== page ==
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Regulations By State

Individual governments and towns can set recycling goals or prohibit the disposal of recyclable materials in landfills. Wisconsin, Minnesota, Michigan, & North Carolina are among the states which have landfill prohibitions. Some communities have even outlawed the use of plastic bags. As per the Electronics Recycling Coordination Clearinghouse (ERCC), 25 states now have some form of electronic recycling legislation. The ERCC is a platform for state/local agencies implementing electronics recycling regulations to coordinate and share information.

Recycling Is Required.

Some towns and jurisdictions, including Seattle, have enacted obligatory recycling legislation for both businesses and residents, imposing fines on those who discard recyclable goods. Minnesota is also enacting harsher recycling regulations for commercial entities including companies and sports facilities. Cal Recycle is seeking to create a mandatory business recycling law in California to encourage more recycling in the commercial sector.

Bottle Charge

California, Connecticut, Delaware, Michigan, New York, Hawaii, Iowa, Maine, Massachusetts,  Oregon, & Vermont are among the states that have passed legislation establishing deposits or return values to encourage the reuse & recycling of beverage containers. This is known as a container deposit law or bottle bill. The majority of jurisdictions reimburse five cents each can or bottle, however other states might reimburse up to ten cents.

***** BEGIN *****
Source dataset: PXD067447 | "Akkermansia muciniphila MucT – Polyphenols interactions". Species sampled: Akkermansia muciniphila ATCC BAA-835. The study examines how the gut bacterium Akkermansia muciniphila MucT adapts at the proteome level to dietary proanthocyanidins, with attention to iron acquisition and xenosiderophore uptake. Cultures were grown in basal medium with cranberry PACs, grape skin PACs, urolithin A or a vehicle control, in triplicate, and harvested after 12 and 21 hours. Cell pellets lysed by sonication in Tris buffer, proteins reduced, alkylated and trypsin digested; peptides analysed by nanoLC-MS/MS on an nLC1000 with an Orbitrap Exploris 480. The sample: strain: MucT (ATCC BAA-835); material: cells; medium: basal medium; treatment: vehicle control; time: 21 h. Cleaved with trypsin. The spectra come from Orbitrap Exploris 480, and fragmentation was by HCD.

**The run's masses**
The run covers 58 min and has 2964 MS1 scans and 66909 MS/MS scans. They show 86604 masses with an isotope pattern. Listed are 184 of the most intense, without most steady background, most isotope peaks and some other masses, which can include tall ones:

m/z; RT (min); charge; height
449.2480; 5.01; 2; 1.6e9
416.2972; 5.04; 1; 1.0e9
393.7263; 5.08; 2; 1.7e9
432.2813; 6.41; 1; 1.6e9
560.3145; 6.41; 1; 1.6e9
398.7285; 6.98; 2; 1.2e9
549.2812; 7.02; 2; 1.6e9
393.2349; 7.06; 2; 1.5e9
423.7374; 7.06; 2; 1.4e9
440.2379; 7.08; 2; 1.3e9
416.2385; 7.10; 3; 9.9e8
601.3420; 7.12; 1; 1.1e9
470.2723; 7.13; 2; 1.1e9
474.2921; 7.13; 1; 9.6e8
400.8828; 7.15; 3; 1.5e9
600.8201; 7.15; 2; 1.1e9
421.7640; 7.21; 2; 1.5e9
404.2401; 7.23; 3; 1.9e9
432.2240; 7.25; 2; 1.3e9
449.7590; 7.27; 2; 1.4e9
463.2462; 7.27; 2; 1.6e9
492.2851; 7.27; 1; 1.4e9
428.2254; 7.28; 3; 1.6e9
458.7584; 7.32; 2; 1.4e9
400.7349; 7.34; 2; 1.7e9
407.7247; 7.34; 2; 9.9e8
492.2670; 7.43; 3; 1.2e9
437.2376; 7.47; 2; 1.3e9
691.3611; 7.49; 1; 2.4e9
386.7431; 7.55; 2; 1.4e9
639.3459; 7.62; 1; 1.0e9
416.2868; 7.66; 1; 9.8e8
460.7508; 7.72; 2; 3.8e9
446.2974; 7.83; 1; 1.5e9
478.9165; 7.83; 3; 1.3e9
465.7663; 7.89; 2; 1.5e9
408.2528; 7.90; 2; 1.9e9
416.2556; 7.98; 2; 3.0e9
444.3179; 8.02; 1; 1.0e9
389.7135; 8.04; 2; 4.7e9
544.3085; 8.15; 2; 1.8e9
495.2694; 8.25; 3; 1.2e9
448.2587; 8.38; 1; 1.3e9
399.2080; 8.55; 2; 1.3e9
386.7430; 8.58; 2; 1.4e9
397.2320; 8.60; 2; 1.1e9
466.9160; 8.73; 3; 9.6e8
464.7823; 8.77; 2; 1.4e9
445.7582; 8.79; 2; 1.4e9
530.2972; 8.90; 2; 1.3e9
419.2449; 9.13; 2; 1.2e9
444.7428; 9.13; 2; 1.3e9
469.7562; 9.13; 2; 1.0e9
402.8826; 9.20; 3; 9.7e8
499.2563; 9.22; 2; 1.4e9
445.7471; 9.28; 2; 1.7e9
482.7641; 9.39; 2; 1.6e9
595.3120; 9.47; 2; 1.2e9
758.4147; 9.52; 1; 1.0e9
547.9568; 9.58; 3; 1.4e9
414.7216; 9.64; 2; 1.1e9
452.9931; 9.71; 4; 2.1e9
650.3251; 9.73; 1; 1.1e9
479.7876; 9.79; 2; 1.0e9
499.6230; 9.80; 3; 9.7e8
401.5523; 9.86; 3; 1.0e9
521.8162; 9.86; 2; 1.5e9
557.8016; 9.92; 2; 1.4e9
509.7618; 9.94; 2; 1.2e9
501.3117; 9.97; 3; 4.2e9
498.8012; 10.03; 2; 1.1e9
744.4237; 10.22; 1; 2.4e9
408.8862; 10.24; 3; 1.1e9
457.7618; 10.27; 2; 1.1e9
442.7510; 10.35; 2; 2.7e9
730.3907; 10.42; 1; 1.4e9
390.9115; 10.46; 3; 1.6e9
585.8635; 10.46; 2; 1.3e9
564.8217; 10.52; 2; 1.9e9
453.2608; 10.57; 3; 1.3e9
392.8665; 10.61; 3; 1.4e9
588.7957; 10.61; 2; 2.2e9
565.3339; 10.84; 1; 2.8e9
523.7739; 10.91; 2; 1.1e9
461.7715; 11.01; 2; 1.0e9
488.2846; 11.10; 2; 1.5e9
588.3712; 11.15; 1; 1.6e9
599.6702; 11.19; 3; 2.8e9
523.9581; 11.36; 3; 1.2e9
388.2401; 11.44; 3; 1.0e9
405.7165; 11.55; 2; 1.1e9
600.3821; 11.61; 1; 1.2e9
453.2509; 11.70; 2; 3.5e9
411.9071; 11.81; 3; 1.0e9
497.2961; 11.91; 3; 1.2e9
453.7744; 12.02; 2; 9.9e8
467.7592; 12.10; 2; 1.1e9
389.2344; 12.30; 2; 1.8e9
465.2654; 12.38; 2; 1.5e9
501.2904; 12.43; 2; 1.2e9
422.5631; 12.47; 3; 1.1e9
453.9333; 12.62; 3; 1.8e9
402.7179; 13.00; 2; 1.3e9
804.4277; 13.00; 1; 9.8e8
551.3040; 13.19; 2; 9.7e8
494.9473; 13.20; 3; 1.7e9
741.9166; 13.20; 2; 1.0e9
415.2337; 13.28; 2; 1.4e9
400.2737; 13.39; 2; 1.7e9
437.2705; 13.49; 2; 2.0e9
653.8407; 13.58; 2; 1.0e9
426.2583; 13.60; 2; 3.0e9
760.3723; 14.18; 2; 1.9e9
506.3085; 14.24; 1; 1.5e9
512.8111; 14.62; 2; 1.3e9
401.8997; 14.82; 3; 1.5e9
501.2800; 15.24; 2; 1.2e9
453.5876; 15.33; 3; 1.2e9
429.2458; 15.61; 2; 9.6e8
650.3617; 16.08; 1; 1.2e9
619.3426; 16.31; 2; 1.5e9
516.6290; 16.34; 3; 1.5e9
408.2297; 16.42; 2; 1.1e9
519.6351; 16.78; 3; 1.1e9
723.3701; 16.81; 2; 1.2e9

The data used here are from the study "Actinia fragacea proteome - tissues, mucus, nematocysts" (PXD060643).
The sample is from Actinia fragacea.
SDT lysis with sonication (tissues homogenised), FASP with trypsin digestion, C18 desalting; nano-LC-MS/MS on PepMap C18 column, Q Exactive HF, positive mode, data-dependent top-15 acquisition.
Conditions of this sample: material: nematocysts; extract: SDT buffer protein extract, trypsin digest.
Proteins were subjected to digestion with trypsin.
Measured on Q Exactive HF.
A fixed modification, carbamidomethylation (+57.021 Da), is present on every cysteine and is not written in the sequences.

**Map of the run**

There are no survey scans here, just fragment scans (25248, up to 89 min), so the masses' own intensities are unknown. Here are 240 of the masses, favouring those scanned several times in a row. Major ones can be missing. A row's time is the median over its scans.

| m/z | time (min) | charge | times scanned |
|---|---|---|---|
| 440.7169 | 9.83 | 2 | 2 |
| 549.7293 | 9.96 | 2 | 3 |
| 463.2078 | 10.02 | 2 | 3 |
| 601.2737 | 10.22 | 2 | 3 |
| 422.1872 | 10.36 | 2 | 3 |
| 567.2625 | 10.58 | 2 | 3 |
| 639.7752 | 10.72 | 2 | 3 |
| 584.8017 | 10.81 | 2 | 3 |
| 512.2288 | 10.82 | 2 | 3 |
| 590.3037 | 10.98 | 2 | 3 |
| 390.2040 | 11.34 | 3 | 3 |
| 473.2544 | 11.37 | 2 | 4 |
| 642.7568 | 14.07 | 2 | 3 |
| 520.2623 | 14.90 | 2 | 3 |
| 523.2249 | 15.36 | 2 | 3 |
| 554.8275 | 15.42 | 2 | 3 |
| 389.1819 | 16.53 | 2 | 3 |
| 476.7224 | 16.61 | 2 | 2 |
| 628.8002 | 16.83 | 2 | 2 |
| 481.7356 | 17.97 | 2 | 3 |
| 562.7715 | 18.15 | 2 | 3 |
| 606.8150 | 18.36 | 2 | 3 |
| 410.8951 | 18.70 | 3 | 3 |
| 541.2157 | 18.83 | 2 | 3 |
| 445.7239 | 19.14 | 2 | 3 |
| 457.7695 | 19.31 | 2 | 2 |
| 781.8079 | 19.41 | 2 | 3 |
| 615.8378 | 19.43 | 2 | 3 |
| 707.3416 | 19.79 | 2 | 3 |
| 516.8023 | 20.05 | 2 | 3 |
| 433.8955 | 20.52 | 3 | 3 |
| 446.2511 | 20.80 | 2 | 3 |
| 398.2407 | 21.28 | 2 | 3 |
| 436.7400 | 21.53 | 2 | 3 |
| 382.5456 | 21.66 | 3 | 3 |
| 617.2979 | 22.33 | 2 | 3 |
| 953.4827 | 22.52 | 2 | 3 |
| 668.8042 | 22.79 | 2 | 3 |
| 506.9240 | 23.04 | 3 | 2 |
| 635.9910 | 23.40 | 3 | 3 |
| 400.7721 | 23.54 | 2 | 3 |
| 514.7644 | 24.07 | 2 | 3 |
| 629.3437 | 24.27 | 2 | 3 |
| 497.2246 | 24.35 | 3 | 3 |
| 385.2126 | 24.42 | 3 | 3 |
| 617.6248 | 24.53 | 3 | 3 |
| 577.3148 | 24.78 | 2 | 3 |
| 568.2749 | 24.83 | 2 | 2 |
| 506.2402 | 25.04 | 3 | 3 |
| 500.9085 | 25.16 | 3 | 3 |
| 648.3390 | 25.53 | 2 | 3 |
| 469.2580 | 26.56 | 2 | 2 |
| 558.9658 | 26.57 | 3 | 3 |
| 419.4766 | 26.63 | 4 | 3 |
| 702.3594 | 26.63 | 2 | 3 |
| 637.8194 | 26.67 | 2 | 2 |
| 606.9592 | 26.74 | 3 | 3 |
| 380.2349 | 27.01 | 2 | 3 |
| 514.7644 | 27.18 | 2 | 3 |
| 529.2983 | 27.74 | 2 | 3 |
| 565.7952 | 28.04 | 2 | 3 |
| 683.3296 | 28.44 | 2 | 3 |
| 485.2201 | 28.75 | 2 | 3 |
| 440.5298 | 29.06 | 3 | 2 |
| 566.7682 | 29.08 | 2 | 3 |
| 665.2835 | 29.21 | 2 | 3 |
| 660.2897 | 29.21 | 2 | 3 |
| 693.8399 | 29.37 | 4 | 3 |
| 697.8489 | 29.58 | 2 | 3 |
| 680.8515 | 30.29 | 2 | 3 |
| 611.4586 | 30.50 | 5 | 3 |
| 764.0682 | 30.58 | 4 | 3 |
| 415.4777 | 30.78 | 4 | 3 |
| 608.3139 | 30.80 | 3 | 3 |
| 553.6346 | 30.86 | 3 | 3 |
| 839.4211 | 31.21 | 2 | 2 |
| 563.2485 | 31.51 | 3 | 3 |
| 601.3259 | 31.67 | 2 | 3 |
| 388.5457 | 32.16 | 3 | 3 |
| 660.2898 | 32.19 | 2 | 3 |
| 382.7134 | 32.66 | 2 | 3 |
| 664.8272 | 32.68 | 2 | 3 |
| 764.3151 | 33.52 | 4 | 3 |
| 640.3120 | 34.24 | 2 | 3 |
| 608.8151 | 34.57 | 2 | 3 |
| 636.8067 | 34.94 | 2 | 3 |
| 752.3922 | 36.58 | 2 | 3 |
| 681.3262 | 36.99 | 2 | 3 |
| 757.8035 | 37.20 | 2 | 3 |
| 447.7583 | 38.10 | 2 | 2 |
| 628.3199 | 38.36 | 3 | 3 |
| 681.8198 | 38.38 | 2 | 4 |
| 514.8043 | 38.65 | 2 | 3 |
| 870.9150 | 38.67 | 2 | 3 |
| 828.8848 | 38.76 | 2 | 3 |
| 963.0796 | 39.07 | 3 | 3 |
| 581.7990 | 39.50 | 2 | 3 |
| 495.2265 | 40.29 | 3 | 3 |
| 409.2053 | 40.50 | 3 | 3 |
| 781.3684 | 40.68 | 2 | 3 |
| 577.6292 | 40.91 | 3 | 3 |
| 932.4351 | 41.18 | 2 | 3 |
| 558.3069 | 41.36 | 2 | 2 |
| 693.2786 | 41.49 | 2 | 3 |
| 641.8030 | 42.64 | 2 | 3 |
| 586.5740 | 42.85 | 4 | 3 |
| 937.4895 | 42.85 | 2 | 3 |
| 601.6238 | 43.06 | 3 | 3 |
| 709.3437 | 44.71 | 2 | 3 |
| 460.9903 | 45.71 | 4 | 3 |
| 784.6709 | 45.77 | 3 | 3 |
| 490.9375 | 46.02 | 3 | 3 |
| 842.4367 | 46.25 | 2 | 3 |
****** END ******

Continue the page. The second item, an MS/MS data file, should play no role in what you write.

Commercial enterprises have the greatest opportunity to increase recycling and waste reduction. Businesses that generate big amounts of recyclable material may be able to save money by not having to dispose of them as rubbish. The commercial sector should be especially prepared as recycling legislation and obligatory recycling become more common. Working towards a better recycling program me benefits both your business and the environment.